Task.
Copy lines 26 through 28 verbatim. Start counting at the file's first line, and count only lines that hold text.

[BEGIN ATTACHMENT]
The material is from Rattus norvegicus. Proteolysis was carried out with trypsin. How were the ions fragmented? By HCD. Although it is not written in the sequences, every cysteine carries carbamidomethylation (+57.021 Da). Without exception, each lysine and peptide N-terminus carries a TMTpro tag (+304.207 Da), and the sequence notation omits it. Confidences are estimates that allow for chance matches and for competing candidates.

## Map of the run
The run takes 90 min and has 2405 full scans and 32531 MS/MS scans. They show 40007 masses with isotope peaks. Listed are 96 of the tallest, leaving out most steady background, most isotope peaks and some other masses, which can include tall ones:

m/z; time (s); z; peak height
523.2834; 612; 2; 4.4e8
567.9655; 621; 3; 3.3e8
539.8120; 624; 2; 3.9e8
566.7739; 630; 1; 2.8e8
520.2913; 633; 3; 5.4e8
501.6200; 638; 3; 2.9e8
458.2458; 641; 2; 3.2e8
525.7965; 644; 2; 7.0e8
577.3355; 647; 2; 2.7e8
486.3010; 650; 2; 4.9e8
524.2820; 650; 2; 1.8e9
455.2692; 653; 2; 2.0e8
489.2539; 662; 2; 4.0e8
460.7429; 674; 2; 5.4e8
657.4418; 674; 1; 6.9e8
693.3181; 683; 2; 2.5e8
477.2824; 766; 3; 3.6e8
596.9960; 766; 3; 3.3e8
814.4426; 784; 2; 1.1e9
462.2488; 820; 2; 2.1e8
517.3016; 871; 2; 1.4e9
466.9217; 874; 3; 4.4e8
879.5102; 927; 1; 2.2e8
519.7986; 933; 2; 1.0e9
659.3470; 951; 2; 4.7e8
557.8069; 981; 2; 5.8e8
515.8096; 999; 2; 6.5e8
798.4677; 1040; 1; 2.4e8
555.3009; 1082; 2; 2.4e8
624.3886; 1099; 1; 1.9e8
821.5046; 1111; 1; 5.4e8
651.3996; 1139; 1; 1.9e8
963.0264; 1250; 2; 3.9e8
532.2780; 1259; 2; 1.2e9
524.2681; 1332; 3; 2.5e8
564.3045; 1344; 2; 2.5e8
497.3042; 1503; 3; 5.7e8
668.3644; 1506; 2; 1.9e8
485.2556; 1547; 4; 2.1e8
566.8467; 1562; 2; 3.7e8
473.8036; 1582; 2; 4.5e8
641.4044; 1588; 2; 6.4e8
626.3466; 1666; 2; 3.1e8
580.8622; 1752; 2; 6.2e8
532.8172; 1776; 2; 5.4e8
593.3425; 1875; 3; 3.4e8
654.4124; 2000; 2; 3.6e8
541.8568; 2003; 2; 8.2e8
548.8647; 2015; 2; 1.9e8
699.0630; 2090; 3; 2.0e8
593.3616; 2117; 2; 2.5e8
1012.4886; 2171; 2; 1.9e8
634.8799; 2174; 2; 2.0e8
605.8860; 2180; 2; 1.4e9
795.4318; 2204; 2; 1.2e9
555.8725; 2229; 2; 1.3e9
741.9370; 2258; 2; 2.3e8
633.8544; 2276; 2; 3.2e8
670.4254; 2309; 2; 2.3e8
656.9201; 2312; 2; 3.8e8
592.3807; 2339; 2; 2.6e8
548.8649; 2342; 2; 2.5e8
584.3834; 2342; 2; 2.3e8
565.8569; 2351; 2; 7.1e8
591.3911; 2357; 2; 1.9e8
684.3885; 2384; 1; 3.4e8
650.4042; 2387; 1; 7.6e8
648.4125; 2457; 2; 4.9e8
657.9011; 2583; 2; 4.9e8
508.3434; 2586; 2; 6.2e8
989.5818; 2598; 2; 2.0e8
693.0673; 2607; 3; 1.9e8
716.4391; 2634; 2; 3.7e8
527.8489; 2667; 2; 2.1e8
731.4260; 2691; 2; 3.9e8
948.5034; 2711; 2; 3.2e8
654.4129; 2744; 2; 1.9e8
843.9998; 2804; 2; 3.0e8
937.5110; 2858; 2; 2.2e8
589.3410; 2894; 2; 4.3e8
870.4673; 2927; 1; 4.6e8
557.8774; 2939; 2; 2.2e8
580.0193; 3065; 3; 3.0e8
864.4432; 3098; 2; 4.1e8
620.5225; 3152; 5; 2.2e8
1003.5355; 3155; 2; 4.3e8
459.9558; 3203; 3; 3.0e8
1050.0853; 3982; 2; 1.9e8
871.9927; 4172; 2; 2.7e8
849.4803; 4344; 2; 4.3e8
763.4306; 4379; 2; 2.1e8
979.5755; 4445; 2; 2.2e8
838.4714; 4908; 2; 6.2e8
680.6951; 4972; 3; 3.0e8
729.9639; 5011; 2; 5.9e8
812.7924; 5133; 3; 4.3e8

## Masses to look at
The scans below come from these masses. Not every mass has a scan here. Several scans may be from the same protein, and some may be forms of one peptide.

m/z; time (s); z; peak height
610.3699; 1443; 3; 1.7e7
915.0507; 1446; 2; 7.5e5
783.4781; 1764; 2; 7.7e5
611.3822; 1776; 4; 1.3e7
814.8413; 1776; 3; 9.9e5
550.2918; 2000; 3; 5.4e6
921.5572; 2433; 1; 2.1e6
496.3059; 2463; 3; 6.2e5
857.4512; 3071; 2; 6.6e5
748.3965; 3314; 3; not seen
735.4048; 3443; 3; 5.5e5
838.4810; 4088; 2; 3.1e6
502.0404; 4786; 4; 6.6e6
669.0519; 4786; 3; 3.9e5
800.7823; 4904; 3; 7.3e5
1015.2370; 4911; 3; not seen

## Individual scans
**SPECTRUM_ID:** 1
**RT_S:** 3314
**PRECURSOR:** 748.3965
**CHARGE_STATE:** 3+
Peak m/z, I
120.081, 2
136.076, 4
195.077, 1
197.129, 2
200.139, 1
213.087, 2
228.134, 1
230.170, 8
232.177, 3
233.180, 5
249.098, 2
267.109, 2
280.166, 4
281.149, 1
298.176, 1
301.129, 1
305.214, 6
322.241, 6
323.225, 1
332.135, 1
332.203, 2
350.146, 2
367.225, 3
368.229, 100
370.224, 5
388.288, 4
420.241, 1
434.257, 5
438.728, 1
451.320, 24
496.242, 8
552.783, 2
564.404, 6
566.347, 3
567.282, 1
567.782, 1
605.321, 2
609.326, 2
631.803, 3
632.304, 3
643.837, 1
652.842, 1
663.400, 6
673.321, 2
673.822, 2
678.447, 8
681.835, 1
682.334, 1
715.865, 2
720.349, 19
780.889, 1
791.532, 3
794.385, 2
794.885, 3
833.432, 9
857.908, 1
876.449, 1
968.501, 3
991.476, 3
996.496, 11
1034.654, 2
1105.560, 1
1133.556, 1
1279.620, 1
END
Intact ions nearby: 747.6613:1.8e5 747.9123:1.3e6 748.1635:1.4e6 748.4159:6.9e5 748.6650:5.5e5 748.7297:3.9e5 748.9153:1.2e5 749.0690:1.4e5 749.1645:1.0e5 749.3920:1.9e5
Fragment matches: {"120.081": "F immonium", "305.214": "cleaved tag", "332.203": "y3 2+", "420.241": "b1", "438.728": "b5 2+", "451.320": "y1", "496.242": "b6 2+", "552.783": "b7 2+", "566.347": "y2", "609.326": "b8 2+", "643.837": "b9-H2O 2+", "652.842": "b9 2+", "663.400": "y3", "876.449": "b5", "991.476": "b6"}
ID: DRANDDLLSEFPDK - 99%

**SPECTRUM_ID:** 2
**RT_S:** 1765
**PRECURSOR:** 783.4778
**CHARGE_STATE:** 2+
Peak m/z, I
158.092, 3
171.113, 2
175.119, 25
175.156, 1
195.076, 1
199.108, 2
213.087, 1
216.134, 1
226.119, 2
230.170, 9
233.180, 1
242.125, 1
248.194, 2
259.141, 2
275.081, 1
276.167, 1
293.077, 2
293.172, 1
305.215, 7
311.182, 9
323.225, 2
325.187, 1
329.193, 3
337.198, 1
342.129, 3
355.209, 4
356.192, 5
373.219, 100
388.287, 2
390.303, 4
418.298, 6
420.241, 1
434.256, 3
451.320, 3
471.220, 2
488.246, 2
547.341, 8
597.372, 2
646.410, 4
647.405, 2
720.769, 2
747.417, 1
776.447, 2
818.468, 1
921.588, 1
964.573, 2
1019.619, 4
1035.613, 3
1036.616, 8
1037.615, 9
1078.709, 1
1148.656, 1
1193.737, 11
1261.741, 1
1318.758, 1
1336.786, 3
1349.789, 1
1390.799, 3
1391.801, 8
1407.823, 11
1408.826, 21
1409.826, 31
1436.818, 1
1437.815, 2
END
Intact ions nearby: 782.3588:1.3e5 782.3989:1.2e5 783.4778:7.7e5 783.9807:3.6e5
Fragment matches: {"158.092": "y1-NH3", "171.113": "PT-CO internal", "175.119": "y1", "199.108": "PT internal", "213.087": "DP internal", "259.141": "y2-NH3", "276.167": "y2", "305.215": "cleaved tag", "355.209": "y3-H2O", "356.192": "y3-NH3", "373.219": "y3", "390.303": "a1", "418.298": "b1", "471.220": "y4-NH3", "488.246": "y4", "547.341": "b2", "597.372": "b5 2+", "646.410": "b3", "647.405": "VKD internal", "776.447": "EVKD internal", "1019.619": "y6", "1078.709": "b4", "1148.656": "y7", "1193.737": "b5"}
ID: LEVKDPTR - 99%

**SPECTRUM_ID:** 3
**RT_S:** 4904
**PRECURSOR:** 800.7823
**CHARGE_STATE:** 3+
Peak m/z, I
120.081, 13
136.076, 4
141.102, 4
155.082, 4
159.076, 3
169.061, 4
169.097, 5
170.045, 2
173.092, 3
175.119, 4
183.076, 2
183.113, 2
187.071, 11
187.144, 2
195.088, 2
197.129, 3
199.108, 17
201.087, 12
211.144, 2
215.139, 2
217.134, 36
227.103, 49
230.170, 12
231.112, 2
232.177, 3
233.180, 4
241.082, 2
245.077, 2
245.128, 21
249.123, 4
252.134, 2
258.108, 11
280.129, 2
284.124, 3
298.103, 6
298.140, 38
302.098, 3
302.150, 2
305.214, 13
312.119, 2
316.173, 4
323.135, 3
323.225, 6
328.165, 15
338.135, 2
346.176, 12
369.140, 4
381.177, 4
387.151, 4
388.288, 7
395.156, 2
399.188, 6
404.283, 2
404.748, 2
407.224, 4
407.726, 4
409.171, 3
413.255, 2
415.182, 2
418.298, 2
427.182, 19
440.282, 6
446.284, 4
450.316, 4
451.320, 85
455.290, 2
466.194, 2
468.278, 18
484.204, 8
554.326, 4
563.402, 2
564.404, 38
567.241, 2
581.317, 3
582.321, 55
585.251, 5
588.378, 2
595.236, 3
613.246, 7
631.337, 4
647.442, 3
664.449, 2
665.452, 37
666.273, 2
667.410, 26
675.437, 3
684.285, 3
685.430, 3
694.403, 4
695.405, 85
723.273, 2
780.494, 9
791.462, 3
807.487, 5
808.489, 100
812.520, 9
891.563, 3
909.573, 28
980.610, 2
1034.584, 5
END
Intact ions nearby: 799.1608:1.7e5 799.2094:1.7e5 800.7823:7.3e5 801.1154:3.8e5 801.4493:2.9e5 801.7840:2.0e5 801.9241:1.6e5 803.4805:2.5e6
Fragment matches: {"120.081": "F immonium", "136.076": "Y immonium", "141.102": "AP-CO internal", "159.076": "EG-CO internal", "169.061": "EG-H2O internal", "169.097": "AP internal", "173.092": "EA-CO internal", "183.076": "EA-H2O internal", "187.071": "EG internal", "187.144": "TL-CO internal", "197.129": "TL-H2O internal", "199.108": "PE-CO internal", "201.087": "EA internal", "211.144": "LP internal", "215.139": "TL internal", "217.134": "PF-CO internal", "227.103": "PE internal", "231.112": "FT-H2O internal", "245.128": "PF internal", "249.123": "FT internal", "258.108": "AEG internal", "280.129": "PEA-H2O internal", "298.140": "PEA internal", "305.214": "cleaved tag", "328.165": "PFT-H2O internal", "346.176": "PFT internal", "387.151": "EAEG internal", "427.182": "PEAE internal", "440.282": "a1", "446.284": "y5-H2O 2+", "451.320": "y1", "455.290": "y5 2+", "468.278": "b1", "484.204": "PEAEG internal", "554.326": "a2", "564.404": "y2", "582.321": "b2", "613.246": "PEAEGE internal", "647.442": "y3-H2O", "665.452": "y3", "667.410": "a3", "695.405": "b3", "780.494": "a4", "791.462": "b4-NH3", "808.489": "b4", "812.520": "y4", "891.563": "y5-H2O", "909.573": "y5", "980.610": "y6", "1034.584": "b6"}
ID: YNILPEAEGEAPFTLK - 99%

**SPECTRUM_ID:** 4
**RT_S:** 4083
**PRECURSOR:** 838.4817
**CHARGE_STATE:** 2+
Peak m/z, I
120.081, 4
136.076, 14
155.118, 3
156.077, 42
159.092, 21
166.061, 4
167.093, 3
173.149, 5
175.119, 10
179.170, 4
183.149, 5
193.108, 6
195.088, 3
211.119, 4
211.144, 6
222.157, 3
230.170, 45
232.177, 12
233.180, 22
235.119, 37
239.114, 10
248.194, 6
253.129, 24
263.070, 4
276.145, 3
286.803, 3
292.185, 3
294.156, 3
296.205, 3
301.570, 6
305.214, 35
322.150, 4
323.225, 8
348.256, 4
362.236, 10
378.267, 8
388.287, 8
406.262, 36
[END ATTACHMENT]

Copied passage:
466.9217; 874; 3; 4.4e8
879.5102; 927; 1; 2.2e8
519.7986; 933; 2; 1.0e9